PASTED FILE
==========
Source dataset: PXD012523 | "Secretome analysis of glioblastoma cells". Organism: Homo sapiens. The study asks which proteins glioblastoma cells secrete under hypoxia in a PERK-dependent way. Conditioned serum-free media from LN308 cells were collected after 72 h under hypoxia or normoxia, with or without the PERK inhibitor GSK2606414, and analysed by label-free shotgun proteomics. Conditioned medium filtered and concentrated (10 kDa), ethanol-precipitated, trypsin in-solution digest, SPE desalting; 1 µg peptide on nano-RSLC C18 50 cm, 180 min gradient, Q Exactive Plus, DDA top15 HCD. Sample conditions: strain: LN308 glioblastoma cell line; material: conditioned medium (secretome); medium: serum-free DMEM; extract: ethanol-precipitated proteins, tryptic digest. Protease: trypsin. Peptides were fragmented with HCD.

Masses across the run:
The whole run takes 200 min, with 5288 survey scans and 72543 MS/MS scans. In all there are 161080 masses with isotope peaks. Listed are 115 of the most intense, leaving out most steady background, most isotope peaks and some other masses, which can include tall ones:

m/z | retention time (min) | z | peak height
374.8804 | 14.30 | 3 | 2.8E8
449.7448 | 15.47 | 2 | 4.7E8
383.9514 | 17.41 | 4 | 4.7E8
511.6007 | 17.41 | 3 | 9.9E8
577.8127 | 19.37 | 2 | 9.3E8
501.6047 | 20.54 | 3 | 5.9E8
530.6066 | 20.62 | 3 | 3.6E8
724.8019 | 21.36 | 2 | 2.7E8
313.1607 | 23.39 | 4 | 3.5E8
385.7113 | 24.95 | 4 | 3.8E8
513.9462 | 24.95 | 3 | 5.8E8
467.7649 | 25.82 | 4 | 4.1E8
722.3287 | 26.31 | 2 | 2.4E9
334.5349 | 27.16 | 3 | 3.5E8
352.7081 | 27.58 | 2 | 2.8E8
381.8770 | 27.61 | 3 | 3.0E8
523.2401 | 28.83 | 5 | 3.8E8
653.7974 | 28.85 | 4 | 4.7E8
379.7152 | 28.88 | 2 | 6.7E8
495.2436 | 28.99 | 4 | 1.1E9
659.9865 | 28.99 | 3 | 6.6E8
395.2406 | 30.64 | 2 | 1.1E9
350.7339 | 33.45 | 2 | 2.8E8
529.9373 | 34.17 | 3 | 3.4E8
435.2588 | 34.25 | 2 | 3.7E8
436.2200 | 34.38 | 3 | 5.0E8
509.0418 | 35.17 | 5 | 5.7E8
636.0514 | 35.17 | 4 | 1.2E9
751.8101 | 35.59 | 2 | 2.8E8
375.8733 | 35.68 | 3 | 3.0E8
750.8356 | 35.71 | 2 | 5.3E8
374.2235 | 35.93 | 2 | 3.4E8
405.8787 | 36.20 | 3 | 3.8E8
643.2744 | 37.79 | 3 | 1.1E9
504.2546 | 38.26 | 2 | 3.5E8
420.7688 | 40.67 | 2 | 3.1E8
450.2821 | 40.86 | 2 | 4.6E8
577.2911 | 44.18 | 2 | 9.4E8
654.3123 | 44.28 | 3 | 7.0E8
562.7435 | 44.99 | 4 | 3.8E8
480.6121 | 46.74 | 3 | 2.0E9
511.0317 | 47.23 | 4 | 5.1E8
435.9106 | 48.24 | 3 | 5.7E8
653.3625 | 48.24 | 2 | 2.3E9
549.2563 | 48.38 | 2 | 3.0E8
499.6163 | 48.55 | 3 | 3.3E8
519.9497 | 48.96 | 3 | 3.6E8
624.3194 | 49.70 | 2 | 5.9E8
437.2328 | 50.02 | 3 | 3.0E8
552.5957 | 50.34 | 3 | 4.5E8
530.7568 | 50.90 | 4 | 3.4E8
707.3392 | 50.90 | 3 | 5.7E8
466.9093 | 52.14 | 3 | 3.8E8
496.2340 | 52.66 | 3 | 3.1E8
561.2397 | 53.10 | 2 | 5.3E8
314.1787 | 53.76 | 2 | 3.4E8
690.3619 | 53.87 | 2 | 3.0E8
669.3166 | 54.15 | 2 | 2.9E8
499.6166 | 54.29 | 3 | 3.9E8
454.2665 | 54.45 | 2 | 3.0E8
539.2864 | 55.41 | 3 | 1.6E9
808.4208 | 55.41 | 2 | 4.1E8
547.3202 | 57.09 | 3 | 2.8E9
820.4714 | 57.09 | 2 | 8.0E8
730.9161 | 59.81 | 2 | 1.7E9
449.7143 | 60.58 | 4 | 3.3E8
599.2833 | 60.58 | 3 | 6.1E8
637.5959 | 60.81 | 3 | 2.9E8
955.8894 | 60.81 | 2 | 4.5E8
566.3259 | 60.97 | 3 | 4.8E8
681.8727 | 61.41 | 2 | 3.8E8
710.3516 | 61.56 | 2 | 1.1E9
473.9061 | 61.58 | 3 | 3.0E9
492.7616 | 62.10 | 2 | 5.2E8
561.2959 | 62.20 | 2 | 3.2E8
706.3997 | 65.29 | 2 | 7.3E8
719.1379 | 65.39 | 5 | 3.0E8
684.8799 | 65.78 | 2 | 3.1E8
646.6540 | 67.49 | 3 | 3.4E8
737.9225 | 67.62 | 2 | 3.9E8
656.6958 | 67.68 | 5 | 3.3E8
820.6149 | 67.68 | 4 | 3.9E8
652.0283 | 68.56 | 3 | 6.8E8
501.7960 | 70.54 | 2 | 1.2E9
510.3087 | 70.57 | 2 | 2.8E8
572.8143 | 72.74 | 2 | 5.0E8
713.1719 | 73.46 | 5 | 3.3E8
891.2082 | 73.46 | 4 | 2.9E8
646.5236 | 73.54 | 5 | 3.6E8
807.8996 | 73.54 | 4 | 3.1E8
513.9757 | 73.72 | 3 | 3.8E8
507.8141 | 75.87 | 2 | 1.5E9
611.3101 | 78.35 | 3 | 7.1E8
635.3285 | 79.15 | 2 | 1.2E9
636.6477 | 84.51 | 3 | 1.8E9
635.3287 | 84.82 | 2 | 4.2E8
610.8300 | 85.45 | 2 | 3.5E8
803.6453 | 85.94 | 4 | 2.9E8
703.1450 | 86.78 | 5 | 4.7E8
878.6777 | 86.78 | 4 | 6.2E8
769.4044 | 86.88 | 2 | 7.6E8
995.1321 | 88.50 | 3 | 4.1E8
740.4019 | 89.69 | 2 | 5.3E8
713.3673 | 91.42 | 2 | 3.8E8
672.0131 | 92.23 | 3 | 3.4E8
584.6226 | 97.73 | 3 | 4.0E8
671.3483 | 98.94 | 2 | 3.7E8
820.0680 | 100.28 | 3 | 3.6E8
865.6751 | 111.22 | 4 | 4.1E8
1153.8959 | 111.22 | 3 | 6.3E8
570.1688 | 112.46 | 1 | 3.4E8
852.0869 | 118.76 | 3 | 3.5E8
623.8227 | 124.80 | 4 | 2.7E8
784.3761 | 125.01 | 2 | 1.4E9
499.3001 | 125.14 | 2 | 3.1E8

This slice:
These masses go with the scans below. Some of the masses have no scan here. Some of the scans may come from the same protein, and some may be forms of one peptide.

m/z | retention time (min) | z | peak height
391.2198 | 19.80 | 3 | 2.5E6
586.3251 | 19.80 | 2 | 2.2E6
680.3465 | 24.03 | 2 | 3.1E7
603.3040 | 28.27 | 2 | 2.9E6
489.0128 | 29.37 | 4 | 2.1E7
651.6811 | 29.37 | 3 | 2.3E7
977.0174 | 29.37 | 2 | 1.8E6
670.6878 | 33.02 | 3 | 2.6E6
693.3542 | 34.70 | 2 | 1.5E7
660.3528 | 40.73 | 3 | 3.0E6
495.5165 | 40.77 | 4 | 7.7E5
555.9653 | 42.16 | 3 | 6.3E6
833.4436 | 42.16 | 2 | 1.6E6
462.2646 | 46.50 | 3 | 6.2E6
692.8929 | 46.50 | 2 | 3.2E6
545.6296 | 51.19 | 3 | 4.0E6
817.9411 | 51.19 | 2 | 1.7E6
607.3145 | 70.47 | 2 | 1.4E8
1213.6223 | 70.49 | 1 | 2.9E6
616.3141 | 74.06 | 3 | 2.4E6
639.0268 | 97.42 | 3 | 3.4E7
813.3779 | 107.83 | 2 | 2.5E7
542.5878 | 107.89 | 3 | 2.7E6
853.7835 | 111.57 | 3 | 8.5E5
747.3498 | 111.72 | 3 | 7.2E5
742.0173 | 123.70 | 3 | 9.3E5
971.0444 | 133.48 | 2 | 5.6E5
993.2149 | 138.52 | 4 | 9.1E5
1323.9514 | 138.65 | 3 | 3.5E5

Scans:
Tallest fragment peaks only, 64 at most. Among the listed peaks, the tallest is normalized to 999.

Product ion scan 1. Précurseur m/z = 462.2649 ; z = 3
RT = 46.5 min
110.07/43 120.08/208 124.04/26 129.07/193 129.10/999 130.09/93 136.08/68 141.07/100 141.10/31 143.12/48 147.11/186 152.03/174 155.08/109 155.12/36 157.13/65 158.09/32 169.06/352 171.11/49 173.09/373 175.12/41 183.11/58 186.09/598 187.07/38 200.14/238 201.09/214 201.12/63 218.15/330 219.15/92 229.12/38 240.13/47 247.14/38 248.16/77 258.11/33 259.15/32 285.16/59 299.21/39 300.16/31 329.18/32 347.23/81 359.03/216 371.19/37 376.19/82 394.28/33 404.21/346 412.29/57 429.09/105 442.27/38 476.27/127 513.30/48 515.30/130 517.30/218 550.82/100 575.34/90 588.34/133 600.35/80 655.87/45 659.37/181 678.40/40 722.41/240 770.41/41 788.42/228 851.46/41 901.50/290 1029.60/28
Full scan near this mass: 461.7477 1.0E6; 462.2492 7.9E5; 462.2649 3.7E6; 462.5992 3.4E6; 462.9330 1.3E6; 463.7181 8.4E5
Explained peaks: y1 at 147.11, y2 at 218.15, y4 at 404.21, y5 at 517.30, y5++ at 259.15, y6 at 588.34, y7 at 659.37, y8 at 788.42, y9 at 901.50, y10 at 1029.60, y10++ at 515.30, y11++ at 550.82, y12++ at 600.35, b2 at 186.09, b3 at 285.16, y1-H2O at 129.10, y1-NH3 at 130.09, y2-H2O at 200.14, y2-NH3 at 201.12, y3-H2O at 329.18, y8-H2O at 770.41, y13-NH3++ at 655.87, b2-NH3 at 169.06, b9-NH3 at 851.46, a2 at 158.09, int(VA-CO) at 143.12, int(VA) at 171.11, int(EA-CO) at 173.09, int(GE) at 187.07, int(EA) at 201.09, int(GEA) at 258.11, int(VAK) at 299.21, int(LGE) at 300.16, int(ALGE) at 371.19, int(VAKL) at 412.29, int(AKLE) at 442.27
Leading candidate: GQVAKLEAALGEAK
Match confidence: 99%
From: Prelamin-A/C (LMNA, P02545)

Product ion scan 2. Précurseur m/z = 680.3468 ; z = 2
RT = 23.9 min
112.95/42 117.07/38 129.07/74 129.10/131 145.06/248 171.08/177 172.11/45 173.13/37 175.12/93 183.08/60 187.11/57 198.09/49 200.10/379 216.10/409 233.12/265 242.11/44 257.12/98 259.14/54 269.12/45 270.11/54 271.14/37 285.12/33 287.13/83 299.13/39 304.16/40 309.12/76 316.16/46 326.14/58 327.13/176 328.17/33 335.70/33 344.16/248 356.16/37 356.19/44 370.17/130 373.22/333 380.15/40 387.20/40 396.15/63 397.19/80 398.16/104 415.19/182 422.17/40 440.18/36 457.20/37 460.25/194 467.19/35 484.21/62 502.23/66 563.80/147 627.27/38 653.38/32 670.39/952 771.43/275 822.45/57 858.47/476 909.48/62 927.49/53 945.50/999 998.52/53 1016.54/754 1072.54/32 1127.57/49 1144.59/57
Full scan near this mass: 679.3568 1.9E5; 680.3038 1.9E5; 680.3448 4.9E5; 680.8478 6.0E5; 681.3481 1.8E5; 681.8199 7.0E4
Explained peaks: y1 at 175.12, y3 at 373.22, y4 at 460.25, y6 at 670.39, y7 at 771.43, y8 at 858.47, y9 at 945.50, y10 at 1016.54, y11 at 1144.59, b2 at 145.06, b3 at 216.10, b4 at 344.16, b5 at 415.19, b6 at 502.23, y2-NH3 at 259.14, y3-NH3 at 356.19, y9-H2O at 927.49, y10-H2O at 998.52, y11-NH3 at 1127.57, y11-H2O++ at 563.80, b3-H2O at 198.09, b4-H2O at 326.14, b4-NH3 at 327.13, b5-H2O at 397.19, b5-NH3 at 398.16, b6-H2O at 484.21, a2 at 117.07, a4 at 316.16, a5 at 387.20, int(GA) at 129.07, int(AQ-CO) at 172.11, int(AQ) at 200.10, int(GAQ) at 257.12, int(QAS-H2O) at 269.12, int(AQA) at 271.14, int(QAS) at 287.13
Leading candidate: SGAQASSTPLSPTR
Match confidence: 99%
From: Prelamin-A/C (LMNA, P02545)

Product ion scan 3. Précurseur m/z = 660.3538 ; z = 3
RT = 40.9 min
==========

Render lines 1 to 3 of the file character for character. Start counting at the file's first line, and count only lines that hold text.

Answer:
Source dataset: PXD012523 | "Secretome analysis of glioblastoma cells". Organism: Homo sapiens. The study asks which proteins glioblastoma cells secrete under hypoxia in a PERK-dependent way. Conditioned serum-free media from LN308 cells were collected after 72 h under hypoxia or normoxia, with or without the PERK inhibitor GSK2606414, and analysed by label-free shotgun proteomics. Conditioned medium filtered and concentrated (10 kDa), ethanol-precipitated, trypsin in-solution digest, SPE desalting; 1 µg peptide on nano-RSLC C18 50 cm, 180 min gradient, Q Exactive Plus, DDA top15 HCD. Sample conditions: strain: LN308 glioblastoma cell line; material: conditioned medium (secretome); medium: serum-free DMEM; extract: ethanol-precipitated proteins, tryptic digest. Protease: trypsin. Peptides were fragmented with HCD.

Masses across the run:
The whole run takes 200 min, with 5288 survey scans and 72543 MS/MS scans. In all there are 161080 masses with isotope peaks. Listed are 115 of the most intense, leaving out most steady background, most isotope peaks and some other masses, which can include tall ones: